Transition (linguistics)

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A transition or linking word is a word or phrase that shows the relationship between paragraphs or sections of a text or speech.[1] Transitions provide greater cohesion by making it more explicit or signaling how ideas relate to one another.[1] Transitions are, in fact, "bridges" that "carry a reader from section to section".[1] Transitions guide a reader/listener through steps of logic, increments of time, or through physical space. Transitions "connect words and ideas so that [...] readers don't have to do the mental work for [themselves]."[2]


In simple terms, a transition word demonstrates the relationship between two portions of a text or spoken language. By using these words, people can better build a sentence and convey what they are trying to say in a more concise manner.[3]

Coordinating transitions[edit]

Elements in a coordinate relationship are equal in rank, quality, or significance.[4] They help to show a link between equal elements.[5]

  • To show similarity or reinforce: also, and, as well as, by the same token, comparatively, correspondingly, coupled with, equally, equally important, furthermore, identically, in the light of, in the same fashion/way, likewise, moreover, not only... but also, not to mention, similarly, to say nothing of, together with, too, uniquely
  • To introduce an opposing point: besides, but, however, in contrast, neither, nevertheless, nor, on the contrary, on the other hand, still, yet[5]
  • To signal a restatement:[6] in other words, in simpler terms, indeed, that is, to put it differently

Subordinating transitions[edit]

  • To introduce an item in a series:[7] finally, first, for another, for one thing, in addition, in the first place, in the second place, last, next, second, then[8]
  • To introduce an example:[9] for example, for instance, in particular, namely, specifically, that is
  • To show causality: accordingly, as a result, because, consequently, for, hence, since, so, then, therefore, thus
  • To introduce a summary or conclusion:[7] actually, all in all, altogether, clearly, evidently, finally, in conclusion, of course, to sum up
  • To signal a concession:[9] certainly, granted, it is true, naturally, of course, to be sure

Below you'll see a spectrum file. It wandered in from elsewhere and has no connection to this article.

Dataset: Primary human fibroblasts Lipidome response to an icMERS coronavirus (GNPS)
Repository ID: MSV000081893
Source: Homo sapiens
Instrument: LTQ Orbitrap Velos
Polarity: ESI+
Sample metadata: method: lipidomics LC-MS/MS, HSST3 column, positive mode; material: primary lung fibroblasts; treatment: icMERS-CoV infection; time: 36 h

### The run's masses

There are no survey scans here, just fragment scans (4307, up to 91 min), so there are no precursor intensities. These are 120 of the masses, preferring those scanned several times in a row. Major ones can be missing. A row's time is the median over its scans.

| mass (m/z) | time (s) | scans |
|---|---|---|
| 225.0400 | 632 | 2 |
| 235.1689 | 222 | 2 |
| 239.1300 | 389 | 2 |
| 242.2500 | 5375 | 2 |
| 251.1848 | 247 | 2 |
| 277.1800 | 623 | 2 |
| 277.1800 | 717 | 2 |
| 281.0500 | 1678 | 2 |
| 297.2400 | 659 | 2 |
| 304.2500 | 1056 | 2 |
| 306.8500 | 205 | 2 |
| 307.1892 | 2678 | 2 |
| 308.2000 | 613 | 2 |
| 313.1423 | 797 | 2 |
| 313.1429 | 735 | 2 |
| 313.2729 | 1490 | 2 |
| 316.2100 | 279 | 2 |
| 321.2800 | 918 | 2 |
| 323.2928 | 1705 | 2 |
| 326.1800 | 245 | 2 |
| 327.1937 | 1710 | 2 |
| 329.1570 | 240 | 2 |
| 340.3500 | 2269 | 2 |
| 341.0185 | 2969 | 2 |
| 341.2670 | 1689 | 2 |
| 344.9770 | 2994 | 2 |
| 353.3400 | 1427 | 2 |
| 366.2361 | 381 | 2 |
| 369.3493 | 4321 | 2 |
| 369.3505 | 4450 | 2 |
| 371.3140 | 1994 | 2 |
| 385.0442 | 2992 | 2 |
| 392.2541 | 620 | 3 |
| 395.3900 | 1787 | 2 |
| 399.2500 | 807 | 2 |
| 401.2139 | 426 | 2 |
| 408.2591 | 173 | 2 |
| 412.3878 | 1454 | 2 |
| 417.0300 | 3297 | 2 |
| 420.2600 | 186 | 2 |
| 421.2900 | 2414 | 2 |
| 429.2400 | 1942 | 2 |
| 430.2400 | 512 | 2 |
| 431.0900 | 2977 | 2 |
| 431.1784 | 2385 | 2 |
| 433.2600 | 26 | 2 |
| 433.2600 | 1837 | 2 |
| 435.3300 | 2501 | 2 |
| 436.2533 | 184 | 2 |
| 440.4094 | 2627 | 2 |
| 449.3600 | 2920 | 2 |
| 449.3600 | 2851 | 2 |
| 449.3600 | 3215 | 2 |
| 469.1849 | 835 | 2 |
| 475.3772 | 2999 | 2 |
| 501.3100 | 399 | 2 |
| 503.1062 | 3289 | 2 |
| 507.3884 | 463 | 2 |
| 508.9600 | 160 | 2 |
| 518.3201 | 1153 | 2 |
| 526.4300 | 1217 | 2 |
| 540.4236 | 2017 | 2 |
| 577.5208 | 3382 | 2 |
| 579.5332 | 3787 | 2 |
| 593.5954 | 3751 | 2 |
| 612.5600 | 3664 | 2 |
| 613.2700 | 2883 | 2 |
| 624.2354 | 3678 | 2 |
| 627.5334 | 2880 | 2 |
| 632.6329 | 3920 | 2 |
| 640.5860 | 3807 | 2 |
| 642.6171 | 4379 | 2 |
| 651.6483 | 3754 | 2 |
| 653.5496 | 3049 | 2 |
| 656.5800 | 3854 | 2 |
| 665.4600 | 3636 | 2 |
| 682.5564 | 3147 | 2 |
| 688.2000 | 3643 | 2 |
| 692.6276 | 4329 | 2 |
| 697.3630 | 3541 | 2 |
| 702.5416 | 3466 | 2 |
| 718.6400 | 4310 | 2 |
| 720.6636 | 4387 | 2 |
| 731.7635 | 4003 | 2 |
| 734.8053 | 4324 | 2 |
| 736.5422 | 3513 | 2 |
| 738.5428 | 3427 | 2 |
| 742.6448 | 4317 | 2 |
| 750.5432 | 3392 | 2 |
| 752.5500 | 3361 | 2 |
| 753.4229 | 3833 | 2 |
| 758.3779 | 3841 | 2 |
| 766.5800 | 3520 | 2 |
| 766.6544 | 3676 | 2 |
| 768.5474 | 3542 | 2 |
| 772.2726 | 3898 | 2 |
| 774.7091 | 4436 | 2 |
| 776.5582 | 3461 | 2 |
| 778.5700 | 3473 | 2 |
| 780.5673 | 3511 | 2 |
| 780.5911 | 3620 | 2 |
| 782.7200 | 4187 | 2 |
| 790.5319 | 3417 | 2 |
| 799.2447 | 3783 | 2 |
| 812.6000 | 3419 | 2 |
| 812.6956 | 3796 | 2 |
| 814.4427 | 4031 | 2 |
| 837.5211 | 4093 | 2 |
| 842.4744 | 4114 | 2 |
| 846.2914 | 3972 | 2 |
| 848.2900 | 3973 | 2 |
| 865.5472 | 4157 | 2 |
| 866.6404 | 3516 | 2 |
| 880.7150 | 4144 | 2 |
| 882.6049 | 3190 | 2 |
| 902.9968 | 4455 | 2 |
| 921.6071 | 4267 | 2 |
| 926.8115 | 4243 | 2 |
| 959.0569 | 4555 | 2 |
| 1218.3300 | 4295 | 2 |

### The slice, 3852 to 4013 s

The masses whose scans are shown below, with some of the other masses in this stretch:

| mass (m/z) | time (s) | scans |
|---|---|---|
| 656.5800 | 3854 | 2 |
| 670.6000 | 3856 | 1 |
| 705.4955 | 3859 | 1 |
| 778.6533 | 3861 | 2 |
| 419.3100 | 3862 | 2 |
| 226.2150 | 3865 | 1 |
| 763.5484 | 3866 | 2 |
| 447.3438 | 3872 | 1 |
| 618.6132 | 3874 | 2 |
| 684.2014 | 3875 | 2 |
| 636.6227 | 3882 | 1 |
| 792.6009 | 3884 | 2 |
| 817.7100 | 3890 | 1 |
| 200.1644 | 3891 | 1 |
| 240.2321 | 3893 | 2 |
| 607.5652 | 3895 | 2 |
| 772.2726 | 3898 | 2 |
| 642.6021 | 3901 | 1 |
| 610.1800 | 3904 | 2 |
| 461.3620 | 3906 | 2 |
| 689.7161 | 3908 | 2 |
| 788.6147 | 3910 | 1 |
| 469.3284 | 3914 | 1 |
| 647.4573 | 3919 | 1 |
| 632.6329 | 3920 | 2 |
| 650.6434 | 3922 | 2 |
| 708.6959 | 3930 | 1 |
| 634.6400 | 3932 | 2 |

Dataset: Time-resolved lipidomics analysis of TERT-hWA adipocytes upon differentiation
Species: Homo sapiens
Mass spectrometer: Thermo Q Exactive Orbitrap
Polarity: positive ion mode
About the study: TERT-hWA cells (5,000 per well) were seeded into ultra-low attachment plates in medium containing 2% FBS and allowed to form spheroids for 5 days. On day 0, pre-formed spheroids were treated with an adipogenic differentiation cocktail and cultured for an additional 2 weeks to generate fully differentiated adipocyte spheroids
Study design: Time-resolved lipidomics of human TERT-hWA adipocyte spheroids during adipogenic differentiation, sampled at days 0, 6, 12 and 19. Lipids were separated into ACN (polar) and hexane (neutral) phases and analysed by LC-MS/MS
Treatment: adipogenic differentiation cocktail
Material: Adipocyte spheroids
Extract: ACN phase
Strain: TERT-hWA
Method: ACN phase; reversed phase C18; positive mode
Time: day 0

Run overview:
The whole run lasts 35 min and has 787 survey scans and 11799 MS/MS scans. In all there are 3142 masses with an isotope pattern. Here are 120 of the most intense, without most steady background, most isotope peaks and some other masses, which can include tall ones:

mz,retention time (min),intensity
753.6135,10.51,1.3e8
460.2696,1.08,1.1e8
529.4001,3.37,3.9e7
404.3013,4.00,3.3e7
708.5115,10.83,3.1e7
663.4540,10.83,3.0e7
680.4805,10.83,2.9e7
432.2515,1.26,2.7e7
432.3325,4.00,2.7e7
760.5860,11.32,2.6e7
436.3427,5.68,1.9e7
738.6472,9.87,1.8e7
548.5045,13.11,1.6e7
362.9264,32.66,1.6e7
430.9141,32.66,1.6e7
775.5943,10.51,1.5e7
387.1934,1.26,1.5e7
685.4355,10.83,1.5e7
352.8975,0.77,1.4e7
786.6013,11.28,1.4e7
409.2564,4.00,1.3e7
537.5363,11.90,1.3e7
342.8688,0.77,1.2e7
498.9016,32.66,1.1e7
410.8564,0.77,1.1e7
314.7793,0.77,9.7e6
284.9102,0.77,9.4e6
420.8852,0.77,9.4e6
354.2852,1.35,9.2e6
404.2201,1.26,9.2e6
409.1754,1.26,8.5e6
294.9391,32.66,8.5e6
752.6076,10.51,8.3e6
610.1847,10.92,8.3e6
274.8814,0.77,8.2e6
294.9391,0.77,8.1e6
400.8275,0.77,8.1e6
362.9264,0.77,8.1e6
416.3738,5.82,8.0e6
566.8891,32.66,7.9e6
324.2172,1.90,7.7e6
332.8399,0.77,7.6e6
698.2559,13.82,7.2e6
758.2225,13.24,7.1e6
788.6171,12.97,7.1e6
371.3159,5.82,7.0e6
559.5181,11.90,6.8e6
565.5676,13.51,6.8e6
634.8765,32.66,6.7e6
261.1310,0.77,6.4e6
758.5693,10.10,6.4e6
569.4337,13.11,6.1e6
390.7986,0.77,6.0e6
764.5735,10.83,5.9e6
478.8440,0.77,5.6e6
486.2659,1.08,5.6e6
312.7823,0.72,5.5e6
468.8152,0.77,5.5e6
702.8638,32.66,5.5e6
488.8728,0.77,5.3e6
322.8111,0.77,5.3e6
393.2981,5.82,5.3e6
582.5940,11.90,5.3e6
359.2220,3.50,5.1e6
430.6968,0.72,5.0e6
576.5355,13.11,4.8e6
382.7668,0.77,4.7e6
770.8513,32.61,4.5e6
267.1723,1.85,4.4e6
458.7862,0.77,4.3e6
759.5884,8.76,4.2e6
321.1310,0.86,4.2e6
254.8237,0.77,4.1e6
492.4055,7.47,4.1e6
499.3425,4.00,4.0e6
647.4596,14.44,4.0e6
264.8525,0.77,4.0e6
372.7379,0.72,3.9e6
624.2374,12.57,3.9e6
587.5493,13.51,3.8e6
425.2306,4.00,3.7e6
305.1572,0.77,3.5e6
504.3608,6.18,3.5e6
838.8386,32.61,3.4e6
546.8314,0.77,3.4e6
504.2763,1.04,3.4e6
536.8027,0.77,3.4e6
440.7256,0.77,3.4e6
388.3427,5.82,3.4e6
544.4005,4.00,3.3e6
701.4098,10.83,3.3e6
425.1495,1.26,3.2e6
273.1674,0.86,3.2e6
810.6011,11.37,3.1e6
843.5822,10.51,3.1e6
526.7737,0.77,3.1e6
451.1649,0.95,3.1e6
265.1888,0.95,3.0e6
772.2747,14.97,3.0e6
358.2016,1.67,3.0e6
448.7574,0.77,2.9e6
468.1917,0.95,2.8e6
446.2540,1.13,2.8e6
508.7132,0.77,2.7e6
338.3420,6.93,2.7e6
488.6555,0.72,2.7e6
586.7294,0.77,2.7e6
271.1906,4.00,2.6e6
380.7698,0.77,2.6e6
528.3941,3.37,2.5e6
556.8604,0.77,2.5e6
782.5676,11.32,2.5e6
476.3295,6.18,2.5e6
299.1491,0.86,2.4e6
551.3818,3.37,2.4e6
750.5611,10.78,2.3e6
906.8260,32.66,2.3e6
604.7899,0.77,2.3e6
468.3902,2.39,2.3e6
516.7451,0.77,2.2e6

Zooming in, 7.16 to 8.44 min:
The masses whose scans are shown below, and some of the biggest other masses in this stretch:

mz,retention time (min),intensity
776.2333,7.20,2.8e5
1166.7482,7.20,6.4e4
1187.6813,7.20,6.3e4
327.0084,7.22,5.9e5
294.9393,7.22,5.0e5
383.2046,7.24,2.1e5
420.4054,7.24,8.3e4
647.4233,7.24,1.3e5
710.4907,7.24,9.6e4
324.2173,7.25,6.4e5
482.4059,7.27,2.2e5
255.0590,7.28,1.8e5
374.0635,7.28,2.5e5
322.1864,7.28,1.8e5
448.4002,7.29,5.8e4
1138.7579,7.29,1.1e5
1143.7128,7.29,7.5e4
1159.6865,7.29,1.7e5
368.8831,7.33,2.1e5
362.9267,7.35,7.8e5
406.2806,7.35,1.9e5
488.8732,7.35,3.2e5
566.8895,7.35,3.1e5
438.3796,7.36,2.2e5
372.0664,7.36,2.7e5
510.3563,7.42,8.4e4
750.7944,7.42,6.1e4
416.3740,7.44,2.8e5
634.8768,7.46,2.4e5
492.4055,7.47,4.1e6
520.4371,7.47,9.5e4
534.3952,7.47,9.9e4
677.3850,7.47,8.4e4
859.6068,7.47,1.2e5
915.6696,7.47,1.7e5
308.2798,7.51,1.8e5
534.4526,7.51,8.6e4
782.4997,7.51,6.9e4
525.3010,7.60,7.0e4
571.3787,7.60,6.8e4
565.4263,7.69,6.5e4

• To resume main argument after a concession: all the same, even though, nevertheless, nonetheless, still

Temporal transitions[edit]

  • To show frequency: again and again, day after day, every so often, frequently, hourly, now and then, occasionally, often
  • To show duration: briefly, during, for a long time, minute by minute, while
  • To show a particular time: at six o'clock, at that time, first thing in the morning, in 1999, in the beginning of August, in those days, last Sunday, next Christmas, now, then, two months ago, when
  • To introduce a beginning: at first, before then, in the beginning, since
  • To introduce a middle: as it was happening, at that moment, at the same time, in the meantime, meanwhile, next, simultaneously, then
  • To signal an end (or beyond): afterward/afterwards, at last, eventually, finally, in the end, later

Spatial transitions[edit]

  • To show closeness: adjacent to, alongside, close to, facing, near, next to, side by side
  • To show long distance: away, beyond, far, in the distance, there
  • To show direction: above, across, along, away from, behind, below, down, in front of, inside, outside, sideways, to the left, to the right, toward/towards, up

Transition words of agreement, addition, or similarity[edit]

The transition words, such as also, in addition, and likewise, add information, reinforce ideas, and express agreement with preceding material.[10]

  • additionally
  • again
  • also
  • and
  • as
  • as a matter of fact
  • as well as
  • by the same token
  • comparatively
  • correspondingly
  • coupled with
  • equally
  • equally important
  • first
  • furthermore
  • identically
  • in addition
  • in like manner
  • in the first place
  • in the light of
  • in the same fashion/way
  • like
  • likewise
  • moreover
  • not only ... but also
  • not to mention
  • of course
  • second
  • similarly
  • then
  • third
  • to
  • to say nothing of
  • together with
  • too
  • uniquely
  • what's more

See also[edit]


  1. ^ a b c Rappaport 2010, p. 95.
  2. ^ LeClercq 2007, p. 15: "As the writer, it is your job to connect words and ideas so that your readers don't have to do the mental work for you".
  3. ^ "Transition Words and Phrases: Useful List and Examples". 7ESL. Retrieved 5 Jan 2019.
  4. ^ Merriam-Webster.
  5. ^ a b Lindemann 2001, p. 152.
  6. ^ UW Writing Center.
  7. ^ a b Purdue Online Writing Lab.
  8. ^ Smart Words.
  9. ^ a b Taraba.
  10. ^ "Transition words used in content creation - Complete GUIDE". Growwwise. 2018-12-02. Retrieved 2018-12-02.


  • Erika Lindemann (2001). A Rhetoric for Writing Teachers (4th ed.). New York: Oxford University Press. p. 146. ISBN 0-19-513045-6.